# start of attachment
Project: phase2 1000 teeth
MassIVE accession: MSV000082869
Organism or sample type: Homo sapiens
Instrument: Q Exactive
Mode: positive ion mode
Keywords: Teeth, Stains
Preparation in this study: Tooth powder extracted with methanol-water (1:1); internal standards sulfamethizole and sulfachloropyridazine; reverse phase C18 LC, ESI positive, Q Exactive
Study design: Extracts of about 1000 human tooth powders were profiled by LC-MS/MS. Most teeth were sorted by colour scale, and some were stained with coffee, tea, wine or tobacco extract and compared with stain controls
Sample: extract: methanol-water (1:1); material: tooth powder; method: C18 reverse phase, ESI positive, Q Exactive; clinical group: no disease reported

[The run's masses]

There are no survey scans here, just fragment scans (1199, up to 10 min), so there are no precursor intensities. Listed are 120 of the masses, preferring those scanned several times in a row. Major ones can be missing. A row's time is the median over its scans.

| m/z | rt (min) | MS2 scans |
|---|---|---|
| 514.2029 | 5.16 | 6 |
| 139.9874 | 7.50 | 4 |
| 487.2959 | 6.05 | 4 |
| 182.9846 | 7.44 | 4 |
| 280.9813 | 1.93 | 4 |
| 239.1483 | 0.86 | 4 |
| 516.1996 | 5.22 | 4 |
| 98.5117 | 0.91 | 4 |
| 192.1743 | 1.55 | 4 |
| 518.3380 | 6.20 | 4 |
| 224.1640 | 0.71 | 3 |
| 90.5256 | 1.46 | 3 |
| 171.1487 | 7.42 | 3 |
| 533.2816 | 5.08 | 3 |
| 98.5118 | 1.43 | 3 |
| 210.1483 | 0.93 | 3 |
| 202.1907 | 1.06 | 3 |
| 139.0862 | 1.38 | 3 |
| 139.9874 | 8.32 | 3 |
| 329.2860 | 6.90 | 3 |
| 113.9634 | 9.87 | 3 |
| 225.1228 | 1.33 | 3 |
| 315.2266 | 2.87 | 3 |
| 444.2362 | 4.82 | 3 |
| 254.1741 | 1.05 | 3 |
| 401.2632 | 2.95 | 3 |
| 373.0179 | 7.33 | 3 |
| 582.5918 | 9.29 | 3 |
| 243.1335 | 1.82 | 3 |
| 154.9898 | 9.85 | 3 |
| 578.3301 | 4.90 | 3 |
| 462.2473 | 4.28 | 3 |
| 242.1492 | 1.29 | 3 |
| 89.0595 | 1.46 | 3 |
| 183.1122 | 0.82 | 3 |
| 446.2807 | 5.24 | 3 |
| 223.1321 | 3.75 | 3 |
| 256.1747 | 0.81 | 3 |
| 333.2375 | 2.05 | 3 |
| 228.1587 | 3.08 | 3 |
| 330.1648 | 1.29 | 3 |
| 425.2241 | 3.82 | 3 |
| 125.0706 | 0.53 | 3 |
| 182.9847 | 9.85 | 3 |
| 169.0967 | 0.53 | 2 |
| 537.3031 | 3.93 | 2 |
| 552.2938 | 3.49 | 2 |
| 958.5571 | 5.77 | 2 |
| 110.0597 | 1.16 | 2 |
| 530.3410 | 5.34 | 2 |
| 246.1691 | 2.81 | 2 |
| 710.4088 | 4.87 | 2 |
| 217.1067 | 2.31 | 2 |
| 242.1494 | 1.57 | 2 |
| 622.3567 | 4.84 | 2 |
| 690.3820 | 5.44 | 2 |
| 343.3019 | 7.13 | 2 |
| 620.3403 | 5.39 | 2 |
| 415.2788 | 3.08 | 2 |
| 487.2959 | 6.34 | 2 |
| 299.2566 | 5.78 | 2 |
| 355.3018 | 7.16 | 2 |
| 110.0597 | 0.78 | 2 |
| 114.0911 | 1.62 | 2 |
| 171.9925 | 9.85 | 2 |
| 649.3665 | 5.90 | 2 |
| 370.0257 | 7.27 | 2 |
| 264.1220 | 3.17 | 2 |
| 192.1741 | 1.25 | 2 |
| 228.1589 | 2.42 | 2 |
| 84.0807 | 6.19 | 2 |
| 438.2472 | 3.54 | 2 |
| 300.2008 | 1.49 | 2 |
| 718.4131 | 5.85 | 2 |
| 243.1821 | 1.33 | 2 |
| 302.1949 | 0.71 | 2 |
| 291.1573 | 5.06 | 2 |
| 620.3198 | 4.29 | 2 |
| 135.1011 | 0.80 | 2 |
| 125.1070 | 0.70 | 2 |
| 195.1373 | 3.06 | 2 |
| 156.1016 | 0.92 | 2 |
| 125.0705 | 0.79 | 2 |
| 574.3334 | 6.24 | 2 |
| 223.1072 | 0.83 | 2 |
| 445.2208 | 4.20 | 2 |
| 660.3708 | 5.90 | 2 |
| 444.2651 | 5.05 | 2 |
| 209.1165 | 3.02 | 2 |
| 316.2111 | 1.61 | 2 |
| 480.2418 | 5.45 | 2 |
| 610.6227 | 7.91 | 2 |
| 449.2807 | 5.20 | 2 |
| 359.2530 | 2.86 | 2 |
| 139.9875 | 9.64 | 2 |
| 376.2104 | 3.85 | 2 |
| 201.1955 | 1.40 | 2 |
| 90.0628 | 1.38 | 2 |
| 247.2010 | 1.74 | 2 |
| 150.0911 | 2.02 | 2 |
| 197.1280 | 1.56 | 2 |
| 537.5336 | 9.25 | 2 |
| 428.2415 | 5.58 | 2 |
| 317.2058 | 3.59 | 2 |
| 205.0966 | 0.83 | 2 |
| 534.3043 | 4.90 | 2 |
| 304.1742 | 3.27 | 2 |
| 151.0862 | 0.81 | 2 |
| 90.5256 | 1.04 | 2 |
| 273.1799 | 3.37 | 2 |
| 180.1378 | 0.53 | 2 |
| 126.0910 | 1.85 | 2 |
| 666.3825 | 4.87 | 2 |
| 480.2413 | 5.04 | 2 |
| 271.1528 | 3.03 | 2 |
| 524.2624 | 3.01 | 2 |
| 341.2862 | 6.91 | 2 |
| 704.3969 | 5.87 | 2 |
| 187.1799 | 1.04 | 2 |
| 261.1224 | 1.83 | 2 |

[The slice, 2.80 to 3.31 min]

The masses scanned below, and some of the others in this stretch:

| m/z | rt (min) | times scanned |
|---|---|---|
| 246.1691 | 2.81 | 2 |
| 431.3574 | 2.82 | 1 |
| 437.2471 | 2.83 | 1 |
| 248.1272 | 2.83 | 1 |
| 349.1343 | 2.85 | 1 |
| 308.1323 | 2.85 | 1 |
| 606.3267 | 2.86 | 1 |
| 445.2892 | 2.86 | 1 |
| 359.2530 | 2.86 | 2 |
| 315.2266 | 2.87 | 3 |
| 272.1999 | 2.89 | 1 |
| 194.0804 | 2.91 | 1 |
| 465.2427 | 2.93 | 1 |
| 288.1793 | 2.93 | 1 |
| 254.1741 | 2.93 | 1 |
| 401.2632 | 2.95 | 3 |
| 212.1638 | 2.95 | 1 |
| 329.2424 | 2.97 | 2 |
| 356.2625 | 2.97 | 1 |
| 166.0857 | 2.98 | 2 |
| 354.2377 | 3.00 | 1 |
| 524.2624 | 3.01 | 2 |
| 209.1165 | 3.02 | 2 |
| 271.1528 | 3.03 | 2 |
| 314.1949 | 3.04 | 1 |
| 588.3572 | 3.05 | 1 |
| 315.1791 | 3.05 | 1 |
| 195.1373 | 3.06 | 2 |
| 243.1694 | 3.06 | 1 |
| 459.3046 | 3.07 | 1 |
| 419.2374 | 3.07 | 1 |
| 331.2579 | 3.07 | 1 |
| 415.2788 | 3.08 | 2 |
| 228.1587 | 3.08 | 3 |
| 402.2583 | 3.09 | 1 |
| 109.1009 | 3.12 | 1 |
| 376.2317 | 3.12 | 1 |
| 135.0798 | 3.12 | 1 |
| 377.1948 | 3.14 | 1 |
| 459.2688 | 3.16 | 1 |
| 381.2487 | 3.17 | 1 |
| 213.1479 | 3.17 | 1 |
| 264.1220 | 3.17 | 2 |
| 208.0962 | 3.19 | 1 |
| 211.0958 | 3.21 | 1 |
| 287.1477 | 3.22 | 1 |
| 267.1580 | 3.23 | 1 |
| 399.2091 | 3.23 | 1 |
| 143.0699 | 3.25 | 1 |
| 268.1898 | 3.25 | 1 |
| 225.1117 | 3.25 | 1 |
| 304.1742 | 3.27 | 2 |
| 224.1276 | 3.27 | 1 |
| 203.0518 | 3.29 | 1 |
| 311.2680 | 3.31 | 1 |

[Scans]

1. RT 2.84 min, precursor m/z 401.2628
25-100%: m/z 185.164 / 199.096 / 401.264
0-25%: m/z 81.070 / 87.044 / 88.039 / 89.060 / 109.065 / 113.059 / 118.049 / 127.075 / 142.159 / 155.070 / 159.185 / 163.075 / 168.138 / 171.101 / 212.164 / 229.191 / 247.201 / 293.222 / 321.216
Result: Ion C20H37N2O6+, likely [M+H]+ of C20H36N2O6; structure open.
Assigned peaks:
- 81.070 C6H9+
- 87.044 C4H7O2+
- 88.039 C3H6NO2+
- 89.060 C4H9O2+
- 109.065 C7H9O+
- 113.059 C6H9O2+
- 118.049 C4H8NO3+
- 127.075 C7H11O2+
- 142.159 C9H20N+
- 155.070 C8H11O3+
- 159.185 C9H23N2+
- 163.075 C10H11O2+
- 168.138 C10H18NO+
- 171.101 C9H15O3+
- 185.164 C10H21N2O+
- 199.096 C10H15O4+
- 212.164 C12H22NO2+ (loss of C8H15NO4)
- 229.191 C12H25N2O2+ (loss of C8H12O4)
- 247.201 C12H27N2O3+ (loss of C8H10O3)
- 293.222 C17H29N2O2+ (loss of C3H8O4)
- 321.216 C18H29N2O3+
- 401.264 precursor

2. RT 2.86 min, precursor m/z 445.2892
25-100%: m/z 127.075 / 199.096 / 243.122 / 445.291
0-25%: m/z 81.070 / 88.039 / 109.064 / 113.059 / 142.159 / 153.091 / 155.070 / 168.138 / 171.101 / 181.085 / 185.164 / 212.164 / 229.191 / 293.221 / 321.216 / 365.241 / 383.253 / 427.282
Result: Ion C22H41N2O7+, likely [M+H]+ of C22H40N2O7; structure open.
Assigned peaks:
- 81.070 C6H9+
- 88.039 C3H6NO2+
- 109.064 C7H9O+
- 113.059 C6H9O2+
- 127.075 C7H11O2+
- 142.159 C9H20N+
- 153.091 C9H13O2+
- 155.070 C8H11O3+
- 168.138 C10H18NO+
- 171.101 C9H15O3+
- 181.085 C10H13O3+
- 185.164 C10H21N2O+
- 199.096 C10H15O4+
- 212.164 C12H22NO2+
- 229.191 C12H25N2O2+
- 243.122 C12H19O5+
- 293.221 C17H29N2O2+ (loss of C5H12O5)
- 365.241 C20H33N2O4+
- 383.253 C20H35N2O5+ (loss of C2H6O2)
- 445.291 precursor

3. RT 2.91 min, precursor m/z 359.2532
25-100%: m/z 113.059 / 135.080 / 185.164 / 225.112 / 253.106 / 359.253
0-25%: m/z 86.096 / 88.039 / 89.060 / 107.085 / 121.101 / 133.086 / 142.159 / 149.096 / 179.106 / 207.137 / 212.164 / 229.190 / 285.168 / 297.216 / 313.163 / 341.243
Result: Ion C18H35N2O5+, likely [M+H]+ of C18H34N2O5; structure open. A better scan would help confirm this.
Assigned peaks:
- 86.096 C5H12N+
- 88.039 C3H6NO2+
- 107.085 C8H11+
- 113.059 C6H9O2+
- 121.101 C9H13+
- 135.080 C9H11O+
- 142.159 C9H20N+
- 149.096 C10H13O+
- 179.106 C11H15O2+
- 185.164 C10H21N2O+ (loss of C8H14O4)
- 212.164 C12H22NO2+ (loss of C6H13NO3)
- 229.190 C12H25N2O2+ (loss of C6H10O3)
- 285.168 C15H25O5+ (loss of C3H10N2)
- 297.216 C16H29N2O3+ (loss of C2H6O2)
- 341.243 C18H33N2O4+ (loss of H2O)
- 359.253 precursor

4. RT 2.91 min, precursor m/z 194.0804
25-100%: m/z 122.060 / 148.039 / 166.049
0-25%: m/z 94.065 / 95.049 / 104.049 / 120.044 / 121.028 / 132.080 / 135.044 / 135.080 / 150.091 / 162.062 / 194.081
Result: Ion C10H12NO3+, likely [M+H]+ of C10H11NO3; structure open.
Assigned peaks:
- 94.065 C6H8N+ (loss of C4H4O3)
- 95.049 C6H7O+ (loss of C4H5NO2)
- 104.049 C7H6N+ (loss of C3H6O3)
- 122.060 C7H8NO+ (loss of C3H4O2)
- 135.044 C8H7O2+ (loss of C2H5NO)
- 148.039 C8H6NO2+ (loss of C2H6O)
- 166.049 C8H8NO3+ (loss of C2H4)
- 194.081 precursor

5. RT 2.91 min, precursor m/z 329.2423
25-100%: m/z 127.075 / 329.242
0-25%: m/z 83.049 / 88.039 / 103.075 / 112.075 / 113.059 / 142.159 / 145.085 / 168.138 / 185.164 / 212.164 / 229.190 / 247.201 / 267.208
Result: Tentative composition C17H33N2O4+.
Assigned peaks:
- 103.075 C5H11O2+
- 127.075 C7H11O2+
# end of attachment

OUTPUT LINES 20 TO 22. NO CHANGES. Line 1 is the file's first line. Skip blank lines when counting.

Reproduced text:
| 516.1996 | 5.22 | 4 |
| 98.5117 | 0.91 | 4 |
| 192.1743 | 1.55 | 4 |